The Balance of Structure and Flow

Niagara River Downstream

When we think about organising in terms of natural systems, there are two factors that contribute to how things unfold. One is structure, and the other is flow. Structure is about the level of containment, and flow is about the level of movement. Managing our living environment effectively requires a healthy balance of each of these factors.

Structure

Structure is like the banks of a river. It defines the space and provides containment and separation. The walls of our homes create a boundary from the outside world and rooms further separate areas by function. Inside our living spaces is a sense of safety and containment which can lead to the possibility of intimacy. In managing our belongings, furniture and storage options help us contain our things within a defined space so we know where to look for them. This could be in the form of of a bookshelf, a wardrobe, or a jewellery box. These containers can also act as limits to the volume to be kept of a particular category of item.

Flow

Flow is like a water moving in a river. It is about movement and energy. The river has its own momentum and finds its way from source to its destination.  Although it is fluid, a stream has a lot of power and can travel a long way quickly. In organising we can think about how objects flow into, around and out of our homes. Objects cannot move themselves, but contain stored energy from their manufacture, and once in the system their presence and movement needs to be managed.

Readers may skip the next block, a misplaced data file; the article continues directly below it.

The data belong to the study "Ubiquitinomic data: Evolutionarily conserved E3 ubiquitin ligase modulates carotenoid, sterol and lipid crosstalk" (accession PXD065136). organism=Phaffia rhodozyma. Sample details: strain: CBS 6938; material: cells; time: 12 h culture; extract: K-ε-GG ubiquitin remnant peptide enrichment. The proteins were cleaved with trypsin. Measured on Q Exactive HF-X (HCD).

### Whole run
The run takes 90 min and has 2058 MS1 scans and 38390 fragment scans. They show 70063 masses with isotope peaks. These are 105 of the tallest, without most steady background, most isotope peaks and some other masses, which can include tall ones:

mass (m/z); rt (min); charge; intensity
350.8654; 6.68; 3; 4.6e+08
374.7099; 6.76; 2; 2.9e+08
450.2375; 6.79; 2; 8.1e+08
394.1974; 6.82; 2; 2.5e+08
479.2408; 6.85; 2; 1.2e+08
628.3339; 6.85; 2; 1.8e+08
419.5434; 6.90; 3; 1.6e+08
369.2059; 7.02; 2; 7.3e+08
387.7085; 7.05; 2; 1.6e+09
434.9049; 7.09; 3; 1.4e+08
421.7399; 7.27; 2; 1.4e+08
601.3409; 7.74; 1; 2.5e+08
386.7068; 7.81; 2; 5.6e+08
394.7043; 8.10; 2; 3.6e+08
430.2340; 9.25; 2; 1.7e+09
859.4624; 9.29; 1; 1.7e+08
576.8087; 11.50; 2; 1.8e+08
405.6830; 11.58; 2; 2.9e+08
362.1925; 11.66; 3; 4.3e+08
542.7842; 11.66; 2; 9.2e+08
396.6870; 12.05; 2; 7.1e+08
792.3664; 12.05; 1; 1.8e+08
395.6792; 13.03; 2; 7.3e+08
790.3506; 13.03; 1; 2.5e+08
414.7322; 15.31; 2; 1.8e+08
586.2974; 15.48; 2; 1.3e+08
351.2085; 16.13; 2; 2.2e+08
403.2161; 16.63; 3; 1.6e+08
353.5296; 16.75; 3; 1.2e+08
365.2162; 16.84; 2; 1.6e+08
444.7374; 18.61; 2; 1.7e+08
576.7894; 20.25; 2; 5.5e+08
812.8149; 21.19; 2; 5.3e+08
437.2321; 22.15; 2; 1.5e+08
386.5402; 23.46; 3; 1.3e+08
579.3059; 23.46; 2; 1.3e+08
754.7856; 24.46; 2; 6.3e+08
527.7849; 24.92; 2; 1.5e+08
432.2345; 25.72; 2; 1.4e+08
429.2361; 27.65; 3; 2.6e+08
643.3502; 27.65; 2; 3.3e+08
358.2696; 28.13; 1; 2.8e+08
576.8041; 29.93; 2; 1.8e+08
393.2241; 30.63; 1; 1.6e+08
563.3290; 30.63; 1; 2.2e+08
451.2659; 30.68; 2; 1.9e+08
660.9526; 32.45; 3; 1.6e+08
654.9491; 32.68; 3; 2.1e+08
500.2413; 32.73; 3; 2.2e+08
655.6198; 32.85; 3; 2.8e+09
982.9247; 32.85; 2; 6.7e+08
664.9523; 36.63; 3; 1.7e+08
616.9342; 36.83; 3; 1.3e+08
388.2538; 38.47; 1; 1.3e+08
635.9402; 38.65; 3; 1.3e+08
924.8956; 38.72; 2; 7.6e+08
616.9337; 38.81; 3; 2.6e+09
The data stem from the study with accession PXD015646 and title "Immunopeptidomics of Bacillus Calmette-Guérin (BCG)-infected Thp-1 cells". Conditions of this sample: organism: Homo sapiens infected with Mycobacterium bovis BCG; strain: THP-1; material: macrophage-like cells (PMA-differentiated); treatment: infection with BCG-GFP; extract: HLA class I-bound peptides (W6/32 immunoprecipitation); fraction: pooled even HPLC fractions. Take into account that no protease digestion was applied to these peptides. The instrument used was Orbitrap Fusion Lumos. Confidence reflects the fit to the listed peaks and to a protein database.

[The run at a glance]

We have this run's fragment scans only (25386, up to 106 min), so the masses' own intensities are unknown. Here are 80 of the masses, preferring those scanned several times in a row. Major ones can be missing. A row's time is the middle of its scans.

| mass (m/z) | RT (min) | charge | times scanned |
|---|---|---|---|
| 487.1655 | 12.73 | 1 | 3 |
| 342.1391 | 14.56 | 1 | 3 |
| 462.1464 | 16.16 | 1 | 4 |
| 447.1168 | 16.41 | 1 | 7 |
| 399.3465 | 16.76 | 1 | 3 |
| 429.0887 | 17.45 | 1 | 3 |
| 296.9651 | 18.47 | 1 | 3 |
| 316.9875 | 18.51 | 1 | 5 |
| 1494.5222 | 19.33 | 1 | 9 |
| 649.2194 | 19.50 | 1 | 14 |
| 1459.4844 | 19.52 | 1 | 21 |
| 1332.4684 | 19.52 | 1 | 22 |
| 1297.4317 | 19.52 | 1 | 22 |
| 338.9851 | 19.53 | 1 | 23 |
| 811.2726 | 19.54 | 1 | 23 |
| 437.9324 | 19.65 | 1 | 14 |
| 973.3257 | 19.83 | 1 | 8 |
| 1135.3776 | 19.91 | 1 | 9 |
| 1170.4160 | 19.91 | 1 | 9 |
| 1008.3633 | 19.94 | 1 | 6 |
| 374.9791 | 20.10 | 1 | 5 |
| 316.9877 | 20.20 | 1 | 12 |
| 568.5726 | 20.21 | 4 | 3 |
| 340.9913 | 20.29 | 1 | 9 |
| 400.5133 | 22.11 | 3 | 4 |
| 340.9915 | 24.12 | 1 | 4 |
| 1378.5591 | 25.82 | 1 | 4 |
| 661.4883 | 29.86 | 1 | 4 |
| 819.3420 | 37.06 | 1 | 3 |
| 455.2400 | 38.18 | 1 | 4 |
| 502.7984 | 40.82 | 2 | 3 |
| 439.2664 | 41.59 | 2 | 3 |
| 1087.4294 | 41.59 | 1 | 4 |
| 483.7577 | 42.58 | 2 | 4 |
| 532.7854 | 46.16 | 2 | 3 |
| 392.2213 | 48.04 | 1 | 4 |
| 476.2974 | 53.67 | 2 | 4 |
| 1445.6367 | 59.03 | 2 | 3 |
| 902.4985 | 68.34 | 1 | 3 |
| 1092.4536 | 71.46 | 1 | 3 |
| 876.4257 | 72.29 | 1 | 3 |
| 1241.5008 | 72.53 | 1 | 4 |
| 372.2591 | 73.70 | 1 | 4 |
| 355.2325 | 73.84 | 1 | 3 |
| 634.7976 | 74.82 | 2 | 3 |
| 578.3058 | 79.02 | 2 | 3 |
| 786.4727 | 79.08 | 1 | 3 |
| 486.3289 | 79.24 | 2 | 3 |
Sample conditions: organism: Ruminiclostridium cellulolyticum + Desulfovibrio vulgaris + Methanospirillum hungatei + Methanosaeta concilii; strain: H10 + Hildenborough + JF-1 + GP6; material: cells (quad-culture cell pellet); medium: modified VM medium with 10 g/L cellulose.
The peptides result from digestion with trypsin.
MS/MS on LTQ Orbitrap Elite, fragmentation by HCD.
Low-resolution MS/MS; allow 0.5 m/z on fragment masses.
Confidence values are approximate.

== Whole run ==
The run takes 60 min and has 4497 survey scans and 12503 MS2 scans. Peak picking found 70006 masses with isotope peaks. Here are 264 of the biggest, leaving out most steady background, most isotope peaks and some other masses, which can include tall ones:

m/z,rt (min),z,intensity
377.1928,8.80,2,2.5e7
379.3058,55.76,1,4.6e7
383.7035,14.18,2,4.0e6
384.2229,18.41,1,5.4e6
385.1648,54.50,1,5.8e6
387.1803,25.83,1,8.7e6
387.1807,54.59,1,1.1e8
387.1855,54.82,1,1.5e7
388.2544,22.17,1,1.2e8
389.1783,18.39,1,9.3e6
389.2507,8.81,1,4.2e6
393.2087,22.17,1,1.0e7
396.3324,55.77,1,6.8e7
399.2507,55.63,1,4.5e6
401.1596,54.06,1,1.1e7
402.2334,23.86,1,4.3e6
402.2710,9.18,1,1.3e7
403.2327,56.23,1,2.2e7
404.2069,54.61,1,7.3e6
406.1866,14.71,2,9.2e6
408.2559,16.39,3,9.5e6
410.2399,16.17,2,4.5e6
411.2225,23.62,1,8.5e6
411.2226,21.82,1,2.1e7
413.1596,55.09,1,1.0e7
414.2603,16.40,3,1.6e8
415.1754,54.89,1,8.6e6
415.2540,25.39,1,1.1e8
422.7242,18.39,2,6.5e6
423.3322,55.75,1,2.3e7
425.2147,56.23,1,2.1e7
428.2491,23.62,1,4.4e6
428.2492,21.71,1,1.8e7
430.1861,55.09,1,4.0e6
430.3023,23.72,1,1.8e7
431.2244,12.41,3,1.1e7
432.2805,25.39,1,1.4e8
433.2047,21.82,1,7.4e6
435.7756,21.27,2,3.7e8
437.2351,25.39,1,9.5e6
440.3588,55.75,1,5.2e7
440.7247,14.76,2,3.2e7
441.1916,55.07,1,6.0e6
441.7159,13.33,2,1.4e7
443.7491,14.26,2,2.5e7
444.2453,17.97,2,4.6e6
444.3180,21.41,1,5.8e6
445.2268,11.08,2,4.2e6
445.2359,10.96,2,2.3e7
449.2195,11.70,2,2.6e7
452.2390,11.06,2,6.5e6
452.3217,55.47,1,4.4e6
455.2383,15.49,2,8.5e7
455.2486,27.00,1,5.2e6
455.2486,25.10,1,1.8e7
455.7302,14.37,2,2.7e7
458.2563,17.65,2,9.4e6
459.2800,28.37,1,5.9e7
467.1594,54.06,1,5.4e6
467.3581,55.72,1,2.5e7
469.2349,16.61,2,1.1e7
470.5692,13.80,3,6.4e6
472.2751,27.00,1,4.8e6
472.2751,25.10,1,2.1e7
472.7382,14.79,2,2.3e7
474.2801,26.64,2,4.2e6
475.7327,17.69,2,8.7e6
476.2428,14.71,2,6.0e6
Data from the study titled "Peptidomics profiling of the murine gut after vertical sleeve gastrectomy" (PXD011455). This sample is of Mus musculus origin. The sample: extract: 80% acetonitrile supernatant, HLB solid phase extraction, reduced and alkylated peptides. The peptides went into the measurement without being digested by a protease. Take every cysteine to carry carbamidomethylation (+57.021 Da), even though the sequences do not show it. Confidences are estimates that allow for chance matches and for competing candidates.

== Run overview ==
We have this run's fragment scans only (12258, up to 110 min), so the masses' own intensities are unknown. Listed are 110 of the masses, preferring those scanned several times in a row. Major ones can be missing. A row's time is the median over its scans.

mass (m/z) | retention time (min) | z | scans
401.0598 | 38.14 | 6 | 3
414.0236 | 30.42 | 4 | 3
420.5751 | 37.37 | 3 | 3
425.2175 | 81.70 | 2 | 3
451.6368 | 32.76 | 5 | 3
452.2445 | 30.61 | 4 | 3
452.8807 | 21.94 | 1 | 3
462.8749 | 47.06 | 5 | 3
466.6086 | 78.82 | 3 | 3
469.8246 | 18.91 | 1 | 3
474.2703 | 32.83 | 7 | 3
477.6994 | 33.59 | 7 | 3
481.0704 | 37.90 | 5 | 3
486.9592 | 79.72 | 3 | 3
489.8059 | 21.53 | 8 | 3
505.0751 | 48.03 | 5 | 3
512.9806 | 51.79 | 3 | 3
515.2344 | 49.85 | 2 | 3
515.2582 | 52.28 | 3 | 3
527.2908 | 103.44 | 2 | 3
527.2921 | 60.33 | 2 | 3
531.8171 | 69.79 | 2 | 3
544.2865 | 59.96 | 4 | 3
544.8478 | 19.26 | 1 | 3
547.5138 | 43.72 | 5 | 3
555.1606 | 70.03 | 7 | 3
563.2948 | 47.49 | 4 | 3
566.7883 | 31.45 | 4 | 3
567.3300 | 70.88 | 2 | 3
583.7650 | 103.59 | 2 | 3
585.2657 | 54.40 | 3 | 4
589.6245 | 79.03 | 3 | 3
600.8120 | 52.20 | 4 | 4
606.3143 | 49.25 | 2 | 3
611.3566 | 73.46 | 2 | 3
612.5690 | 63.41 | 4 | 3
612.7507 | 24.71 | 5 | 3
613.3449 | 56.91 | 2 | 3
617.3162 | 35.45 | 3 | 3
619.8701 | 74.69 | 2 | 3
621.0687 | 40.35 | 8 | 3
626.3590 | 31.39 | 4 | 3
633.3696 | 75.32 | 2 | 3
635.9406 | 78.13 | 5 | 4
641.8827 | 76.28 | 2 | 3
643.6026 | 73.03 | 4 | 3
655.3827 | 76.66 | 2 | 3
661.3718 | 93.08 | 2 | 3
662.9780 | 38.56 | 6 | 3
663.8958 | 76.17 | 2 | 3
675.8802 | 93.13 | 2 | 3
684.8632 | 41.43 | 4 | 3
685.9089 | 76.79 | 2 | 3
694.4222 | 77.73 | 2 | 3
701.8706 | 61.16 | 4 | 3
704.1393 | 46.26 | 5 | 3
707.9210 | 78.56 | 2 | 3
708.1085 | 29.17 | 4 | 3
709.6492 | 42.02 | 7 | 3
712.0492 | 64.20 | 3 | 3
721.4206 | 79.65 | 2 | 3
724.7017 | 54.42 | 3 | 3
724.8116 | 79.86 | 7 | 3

Imbalance

Structure and flow are not good or bad in themselves, but work together. In order to flow, the river requires the containment of the river bank. If there is too much water, the river bursts its banks and floods. This illustrates how difficulties arise when the levels of structure and flow are out of proportion. Too much structure, and the situation feels rigid, restrictive and inflexible. Too much flow becomes chaotic and out of control.

What we call “clutter” or “mess” may reflect an imbalance of structure and flow in relation to our belongings. Perhaps the flow of objects into the space is greater than the flow out, so things are piling up. Or there maybe there is a lack of structure, so things are not contained and become difficult to find.

Balance

The art in organising is to find the level of structure and flow that suits your specific needs. Thats not necessarily in the middle. Some situations benefit from a high degree of structure, and at other times a more fluid arrangement is helpful. A healthy balance offers enough containment to provide clarity, and enough flow to allow for flexibility and comfort.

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